Dixit is a surprisingly lovely and subtle party game in which players try to guess which image was selected by the “storyteller.” The rules are simple enough to learn in a few minutes. The 84 large cards are beautifully and evocatively illustrated. And the whole game can be played in well under an hour.
The subtlety of the game comes from the scoring system and from a growing understanding of the art of being a successful storyteller – for art is what it is.
The game begins with each player receiving six cards, dealt randomly from the deck. One player is selected storyteller. Once the storyteller has selected a card, she can give any kind of clue she wants. After she has given her clue, the other players try to find a card that will fit the clue well enough to get voted for. The storyteller takes her card and the other players selections, and lays them out, face-up, in random order. Everyone uses their voting chips to select the one card they think belonged to the storyteller. Players get the most points by voting for the storyteller’s card. They also gets points for every player who votes for their card. In addition to the cards, the game includes a race track scoring board, voting chips, and 6 wooden bunny-like playing pieces, each of a different color.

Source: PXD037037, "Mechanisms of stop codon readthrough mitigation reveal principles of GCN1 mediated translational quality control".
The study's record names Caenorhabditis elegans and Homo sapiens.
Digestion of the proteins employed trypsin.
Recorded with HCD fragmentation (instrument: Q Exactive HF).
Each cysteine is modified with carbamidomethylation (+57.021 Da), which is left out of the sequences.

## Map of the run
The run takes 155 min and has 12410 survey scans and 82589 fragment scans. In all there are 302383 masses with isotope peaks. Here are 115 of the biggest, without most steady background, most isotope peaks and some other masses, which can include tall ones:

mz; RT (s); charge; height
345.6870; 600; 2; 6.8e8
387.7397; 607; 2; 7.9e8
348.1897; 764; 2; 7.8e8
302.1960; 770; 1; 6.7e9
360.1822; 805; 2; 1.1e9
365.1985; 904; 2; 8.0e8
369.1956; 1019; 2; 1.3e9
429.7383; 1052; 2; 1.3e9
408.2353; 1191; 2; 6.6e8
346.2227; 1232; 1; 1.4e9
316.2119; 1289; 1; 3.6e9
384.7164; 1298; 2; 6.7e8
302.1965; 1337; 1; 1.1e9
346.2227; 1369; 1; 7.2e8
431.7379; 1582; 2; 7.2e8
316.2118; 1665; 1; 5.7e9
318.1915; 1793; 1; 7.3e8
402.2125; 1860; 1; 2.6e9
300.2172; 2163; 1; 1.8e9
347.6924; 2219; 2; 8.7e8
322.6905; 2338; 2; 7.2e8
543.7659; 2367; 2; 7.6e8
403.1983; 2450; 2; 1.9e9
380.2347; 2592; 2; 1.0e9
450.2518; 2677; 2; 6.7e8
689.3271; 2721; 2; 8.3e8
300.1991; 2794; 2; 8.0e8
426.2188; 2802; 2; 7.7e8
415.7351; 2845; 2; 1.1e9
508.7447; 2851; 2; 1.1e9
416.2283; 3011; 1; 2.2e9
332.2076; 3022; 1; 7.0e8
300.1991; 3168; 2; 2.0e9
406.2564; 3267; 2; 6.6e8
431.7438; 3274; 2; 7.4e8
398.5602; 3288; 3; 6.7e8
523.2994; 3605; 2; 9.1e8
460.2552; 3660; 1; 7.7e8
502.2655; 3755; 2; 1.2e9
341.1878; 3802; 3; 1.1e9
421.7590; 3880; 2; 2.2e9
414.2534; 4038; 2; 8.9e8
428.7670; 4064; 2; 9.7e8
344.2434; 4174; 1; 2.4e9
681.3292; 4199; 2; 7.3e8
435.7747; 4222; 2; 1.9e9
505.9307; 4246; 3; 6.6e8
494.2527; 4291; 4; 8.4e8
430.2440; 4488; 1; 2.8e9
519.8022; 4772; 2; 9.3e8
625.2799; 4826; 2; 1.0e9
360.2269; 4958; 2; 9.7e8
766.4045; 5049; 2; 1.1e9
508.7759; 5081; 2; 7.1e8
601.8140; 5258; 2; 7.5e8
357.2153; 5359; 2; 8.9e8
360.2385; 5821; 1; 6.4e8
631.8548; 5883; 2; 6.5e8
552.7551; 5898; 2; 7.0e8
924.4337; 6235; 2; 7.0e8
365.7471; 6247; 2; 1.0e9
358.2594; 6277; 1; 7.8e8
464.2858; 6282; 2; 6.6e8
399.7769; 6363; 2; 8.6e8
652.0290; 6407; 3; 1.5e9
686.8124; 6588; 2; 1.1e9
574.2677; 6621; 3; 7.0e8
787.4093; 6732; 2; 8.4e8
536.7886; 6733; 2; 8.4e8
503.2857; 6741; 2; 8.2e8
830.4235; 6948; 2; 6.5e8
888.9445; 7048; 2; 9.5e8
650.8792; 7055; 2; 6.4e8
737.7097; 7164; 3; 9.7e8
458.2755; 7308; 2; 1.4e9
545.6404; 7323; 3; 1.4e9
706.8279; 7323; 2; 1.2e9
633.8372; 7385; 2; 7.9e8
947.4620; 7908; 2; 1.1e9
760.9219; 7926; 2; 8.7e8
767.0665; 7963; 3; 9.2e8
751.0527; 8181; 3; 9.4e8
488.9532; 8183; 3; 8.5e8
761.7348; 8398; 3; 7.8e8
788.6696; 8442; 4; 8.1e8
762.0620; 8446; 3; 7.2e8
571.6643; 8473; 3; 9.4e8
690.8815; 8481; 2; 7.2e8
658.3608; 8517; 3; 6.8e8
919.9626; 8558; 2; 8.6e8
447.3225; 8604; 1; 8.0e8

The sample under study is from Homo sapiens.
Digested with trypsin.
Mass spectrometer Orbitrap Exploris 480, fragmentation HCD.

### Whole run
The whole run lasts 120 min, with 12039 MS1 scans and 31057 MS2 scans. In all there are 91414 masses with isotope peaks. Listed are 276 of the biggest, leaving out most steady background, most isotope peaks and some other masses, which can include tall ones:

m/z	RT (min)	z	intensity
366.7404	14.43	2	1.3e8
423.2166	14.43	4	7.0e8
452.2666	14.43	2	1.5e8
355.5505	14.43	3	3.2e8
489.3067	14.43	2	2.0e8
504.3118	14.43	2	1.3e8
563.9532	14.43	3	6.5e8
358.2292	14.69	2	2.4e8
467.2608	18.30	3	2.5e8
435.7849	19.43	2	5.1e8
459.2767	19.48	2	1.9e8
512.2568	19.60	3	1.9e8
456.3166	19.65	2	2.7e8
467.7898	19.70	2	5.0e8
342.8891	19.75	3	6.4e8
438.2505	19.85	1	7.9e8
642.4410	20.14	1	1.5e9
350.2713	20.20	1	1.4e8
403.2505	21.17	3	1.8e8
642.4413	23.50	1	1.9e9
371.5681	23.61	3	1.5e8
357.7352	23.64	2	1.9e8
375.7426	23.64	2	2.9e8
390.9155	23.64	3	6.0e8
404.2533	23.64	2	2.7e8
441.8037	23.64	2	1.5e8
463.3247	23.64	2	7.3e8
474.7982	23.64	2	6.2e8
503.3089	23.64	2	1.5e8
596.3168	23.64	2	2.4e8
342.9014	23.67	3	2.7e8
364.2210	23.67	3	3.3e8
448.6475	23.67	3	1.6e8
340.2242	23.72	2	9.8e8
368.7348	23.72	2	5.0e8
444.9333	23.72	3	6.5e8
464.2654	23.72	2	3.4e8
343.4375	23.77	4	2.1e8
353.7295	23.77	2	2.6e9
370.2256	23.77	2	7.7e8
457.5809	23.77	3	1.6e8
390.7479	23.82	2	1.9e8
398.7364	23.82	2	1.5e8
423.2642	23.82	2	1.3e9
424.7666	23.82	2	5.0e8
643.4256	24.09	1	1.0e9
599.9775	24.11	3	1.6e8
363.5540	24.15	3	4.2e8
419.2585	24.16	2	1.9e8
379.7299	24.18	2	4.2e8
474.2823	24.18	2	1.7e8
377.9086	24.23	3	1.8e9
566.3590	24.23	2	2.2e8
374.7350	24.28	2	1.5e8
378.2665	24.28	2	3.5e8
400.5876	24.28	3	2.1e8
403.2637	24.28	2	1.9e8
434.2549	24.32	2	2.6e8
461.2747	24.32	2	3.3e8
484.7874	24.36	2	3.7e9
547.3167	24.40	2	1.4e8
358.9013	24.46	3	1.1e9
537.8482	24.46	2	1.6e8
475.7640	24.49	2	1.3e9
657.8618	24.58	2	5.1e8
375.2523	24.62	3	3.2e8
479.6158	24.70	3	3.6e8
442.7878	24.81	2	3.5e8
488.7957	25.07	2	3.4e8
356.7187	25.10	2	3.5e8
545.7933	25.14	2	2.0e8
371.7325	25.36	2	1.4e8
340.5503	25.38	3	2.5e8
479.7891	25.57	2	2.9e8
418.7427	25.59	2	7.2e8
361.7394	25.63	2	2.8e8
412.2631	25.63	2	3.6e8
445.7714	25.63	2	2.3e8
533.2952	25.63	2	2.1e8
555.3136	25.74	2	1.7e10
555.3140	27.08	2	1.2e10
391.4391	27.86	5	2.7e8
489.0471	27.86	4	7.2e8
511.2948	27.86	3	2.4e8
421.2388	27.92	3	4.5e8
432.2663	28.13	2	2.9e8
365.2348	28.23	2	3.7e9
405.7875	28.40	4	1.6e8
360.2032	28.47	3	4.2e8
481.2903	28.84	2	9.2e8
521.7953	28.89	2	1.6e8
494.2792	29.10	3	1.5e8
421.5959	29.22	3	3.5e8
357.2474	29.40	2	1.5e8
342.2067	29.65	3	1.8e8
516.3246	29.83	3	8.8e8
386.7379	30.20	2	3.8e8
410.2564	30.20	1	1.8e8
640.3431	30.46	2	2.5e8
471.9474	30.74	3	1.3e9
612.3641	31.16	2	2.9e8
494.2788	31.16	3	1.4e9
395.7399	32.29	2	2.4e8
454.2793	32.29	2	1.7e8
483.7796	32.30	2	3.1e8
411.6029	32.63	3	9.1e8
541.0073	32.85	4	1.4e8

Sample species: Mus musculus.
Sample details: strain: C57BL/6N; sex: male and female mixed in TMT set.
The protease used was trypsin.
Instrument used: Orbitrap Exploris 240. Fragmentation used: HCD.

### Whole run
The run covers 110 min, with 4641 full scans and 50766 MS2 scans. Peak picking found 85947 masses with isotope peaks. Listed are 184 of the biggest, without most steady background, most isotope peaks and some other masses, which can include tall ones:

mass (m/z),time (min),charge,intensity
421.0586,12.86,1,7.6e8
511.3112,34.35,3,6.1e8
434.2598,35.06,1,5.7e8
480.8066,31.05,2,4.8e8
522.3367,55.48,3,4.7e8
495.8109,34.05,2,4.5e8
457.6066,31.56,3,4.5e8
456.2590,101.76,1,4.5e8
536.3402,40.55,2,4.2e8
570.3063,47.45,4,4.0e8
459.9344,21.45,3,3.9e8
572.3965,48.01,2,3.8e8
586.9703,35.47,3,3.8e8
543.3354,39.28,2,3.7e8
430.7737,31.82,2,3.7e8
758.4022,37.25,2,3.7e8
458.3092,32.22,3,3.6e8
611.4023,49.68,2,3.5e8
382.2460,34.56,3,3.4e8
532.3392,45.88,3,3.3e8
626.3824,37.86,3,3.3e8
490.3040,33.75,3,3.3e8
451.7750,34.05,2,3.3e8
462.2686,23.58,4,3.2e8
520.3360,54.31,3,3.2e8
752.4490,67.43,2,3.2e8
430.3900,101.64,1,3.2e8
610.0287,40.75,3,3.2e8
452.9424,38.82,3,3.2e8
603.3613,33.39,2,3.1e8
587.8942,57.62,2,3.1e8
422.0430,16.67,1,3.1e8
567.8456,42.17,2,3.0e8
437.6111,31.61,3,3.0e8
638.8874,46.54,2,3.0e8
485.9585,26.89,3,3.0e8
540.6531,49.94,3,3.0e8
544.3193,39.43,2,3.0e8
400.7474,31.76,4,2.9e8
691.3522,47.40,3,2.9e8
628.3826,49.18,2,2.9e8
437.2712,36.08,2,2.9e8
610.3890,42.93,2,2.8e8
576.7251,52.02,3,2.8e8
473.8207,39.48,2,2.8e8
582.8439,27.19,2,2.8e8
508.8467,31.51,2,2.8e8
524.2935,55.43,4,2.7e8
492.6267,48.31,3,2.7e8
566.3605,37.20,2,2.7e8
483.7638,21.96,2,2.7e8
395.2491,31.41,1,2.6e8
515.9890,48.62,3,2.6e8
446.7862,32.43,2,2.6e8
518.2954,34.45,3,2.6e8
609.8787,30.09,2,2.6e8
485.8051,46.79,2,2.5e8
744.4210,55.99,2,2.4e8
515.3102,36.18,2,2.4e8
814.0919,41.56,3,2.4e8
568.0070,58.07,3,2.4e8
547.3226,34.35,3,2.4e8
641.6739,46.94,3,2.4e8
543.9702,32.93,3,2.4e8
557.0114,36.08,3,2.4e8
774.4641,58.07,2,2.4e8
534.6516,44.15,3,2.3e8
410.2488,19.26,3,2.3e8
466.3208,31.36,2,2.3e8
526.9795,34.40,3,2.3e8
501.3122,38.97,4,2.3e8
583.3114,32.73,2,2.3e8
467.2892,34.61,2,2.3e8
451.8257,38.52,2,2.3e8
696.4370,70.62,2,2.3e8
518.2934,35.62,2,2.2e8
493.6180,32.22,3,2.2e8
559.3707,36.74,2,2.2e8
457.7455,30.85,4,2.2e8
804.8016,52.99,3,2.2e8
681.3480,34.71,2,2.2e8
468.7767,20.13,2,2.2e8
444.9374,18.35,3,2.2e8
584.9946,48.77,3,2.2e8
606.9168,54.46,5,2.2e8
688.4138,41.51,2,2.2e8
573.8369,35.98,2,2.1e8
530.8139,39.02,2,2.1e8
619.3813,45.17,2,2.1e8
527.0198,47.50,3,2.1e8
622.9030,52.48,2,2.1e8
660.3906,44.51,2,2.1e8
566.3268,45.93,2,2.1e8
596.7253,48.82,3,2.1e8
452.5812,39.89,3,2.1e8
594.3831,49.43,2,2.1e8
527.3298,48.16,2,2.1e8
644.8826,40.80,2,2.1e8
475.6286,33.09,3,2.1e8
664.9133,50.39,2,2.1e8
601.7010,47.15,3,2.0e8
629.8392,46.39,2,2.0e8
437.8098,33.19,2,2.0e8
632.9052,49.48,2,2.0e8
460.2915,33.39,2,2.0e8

What makes the game so intriguingly subtle is the result how the storyteller scores. If her clue is so good that everyone votes for her card, or so vague that no one votes for it, she gets no points. So there’s an art here. If you’re the storyteller (you don’t actually have to tell a story, you can sing a song, utter a poem, act, mime, whatever you think will communicate your choice to almost everyone), it pays not only to be subtle, but also to have a good feel for your audience.
The need for both subtlety and social awareness makes Dixit a true party game. Though children as young as 8 can understand the game, unless they are compassionate and theatrically gifted (like my granddaughter), they will have trouble playing it successfully with anyone other than their peers. Though it may remind you of other games (Balderdash, perhaps? Apples to Apples?), it proves to be impressively unique, and hence a valuable addition to your games collection. Designed by Jean-Louis Roubira, with art by Marie Cardouat, Dixit invites strategic thinking, sensitivity and, most importantly, creativity. And for people who possess all these strengths, Dixit proves to be Major FUN.
(thanks to Marc Gilutin for recommending Dixit so strongly – he was right again)